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vds

Does this donut mean I've messed up my flats?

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Hello all

I'm very green when it comes to astrophotography and could do with some advice please. I've been trying to image the Auriga clusters and came up with this problem:

post-23980-13387754844_thumb.jpg

I assume the donut like pale area is because I've had problems with my flats?

I made the flats at the end of the nights imaging session by taking the scope and DSLR indoors and pointing it at a blank laptop screen. I took about 10 shots with the brightness histogram around the middle of the spread and stacked them in DSS.

The orientation of the scope and camera may have changed - could that have caused this?

Do you normally make flats after each imaging target or can they be generic for each combination of scope and camera?

Thanks for any advice.

vds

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That does look like a flats problem - you're right that the flats are setup specific rather than for each target so you don't need to take new ones each time. As they can deal with dust bunnies as well though, it's best to refresh your flats from time to time.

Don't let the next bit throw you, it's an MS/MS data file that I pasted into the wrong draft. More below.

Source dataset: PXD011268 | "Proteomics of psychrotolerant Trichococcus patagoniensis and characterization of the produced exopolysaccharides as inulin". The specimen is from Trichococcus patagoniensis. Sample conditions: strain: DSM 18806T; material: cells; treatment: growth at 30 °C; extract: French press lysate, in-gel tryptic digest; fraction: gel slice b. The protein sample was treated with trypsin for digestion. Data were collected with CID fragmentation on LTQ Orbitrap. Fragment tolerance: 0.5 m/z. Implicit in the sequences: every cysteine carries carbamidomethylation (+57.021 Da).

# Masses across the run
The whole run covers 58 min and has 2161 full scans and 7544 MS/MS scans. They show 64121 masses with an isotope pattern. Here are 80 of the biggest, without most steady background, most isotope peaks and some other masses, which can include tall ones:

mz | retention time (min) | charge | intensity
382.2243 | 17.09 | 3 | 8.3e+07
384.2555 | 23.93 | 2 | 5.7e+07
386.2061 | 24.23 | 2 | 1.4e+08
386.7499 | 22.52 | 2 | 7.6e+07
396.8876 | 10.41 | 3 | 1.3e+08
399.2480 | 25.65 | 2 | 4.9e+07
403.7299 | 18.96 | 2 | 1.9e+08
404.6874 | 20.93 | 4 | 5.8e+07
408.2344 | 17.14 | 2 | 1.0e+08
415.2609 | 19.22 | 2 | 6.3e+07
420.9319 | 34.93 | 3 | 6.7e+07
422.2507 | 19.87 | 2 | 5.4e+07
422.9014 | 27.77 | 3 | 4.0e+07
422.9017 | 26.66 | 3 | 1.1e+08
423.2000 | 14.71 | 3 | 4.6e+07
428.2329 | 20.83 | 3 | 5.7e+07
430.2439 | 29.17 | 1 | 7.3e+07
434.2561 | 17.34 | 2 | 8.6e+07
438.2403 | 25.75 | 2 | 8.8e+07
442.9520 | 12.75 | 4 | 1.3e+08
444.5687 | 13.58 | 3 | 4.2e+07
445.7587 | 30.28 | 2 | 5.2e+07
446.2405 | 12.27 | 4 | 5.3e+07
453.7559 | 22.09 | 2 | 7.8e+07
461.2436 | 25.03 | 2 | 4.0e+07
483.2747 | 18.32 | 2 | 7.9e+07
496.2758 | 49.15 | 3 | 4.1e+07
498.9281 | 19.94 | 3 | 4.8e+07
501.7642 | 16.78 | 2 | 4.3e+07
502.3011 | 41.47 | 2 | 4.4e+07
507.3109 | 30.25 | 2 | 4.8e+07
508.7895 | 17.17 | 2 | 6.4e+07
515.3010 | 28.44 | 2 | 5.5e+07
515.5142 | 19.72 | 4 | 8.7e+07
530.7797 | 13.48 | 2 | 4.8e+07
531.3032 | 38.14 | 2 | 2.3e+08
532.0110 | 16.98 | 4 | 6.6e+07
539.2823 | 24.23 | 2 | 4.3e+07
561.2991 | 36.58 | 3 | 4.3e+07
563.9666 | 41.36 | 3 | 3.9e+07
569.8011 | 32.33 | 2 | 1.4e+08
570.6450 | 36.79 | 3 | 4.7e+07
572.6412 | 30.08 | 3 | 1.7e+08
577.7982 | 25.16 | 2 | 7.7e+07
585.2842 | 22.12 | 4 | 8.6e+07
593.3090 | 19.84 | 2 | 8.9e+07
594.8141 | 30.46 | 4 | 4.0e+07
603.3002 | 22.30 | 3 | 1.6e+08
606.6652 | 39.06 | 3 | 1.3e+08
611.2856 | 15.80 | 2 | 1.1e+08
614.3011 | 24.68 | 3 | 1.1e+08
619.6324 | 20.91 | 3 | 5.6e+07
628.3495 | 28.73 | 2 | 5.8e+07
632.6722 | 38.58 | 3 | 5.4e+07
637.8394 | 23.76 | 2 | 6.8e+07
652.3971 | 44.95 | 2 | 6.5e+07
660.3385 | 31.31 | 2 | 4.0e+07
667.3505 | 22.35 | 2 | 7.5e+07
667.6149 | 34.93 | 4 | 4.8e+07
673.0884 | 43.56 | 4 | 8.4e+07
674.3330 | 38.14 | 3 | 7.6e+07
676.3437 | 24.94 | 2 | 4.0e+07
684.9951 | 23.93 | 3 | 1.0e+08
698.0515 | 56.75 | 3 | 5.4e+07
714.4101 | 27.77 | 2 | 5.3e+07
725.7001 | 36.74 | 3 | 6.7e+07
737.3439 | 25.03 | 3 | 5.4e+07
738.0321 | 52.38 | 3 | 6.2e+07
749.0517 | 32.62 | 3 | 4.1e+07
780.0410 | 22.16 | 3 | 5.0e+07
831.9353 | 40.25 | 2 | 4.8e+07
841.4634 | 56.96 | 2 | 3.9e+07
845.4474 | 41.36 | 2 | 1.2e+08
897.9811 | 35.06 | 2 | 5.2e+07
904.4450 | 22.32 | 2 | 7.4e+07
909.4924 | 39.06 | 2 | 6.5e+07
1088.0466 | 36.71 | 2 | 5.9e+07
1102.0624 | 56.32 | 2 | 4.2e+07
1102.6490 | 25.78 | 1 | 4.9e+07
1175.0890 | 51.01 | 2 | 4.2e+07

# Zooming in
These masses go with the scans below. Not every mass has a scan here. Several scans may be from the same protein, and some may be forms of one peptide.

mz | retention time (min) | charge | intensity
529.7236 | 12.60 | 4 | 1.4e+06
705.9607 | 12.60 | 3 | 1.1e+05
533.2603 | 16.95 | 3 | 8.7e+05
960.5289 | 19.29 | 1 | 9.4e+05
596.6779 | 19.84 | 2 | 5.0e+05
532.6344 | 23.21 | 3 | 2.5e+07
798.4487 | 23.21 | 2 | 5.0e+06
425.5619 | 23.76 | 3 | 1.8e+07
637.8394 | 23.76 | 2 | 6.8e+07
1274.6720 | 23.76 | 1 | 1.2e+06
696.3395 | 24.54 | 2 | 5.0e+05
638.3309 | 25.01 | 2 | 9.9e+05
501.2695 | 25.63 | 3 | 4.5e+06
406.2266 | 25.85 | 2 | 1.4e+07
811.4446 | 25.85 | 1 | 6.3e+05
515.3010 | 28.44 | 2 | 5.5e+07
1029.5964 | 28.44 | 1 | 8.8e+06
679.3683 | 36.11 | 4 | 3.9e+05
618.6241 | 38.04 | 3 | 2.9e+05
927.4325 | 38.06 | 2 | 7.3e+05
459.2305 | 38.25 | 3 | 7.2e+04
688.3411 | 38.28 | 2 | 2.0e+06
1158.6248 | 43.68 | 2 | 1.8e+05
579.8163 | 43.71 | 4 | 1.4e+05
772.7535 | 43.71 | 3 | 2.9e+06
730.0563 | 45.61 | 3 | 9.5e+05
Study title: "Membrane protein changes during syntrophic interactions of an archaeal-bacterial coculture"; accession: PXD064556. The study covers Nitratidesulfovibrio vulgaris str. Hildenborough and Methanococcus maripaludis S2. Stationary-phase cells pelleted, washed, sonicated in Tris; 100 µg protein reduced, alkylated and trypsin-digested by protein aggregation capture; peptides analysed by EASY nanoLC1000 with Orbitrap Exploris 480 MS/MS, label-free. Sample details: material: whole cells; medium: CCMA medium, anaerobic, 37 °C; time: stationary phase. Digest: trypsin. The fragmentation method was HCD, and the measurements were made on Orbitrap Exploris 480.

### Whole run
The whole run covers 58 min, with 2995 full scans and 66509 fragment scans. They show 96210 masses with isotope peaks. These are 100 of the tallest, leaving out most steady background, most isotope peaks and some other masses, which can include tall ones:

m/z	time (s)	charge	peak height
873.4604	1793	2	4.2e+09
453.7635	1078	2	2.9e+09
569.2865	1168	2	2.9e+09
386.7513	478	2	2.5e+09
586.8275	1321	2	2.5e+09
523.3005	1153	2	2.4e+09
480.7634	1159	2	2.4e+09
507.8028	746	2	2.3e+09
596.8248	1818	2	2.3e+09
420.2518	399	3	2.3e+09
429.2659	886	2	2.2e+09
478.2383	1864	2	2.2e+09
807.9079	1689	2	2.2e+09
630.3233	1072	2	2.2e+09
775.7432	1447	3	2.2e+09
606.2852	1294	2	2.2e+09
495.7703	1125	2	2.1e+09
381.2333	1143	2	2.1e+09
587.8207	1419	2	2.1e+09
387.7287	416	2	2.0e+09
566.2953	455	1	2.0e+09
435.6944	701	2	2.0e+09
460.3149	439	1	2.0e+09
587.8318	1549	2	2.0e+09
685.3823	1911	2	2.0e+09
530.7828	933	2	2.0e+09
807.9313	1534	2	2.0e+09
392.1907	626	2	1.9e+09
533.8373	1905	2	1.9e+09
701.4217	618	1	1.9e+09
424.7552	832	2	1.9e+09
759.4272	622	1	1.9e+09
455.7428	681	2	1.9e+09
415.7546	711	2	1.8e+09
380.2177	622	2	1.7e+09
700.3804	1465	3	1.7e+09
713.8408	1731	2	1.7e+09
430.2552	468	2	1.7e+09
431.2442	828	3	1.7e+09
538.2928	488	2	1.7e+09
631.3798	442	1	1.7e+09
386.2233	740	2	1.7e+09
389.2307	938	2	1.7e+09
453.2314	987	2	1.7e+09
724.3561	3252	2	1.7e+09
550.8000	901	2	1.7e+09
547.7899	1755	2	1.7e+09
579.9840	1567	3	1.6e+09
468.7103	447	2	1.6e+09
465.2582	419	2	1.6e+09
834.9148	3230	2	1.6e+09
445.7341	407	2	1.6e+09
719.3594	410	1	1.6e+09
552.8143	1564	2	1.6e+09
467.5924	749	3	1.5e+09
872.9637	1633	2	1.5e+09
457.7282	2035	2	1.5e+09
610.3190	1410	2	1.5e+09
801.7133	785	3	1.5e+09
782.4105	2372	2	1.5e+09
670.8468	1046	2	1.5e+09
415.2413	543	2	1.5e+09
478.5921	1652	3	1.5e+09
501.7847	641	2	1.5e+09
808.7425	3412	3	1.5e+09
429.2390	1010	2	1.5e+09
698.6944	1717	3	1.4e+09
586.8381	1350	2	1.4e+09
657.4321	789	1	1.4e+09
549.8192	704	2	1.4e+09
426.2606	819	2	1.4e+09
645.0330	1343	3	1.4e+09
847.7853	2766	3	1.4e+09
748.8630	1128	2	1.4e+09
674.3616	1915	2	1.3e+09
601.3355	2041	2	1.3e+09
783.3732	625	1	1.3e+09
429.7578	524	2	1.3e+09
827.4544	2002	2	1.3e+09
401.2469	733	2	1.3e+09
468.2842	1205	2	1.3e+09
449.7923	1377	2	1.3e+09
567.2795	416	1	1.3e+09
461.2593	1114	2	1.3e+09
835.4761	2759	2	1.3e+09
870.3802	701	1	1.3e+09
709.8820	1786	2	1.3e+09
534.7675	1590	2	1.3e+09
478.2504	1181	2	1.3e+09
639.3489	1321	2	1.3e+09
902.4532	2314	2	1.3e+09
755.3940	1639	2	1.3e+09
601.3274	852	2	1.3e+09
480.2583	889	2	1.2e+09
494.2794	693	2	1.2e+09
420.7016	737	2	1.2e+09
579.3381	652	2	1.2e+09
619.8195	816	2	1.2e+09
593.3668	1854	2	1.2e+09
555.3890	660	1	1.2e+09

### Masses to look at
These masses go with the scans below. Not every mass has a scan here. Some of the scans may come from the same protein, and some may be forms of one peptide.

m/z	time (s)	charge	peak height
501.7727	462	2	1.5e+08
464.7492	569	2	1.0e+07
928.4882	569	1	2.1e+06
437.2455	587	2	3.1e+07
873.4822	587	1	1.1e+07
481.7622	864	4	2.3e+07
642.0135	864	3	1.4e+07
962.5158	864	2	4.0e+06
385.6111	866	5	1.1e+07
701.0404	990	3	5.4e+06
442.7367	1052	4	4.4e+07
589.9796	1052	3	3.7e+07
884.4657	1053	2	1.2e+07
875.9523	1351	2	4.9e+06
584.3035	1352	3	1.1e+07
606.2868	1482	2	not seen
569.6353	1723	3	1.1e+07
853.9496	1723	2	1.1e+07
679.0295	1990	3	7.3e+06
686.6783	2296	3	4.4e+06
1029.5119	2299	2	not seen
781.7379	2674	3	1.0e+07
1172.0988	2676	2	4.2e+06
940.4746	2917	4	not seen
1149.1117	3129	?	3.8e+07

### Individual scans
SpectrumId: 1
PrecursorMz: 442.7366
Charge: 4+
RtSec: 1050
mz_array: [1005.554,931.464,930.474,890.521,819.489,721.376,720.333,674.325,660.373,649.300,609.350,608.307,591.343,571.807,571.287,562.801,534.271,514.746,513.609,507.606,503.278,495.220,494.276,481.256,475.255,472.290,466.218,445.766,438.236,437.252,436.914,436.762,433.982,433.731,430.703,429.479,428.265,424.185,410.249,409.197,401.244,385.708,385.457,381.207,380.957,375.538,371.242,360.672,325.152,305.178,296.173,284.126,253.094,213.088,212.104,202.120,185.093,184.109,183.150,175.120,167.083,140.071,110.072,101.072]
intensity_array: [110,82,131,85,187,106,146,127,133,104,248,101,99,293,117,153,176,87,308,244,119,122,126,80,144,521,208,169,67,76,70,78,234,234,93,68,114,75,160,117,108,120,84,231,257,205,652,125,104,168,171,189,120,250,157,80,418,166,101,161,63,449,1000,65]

I'm no expert on taking flats but I'm not keen on the laptop method as you can't be sure you're getting even illumination. I use a piece of white paper over the scope and point it at the sky in daylight - then I adjust the exposure on the camera until I see the histogram peak at about 1/3 of the way across from the left - it seems to work for me.

Regards

John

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I can't see the image but the flats must be done withthe imaging train unaltered. No change of focus, no camera rotation.

I can never get sky flats to work because of light leaks and think a good lightbox or EL panel is the way to do them, in the dark.

Olly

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Don't forget, dark flats or bias frames are also needed for flats to work well.

mike.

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Thanks for the replies chaps. I'll make a new set of flats today using the white paper and sky method and try again.

vds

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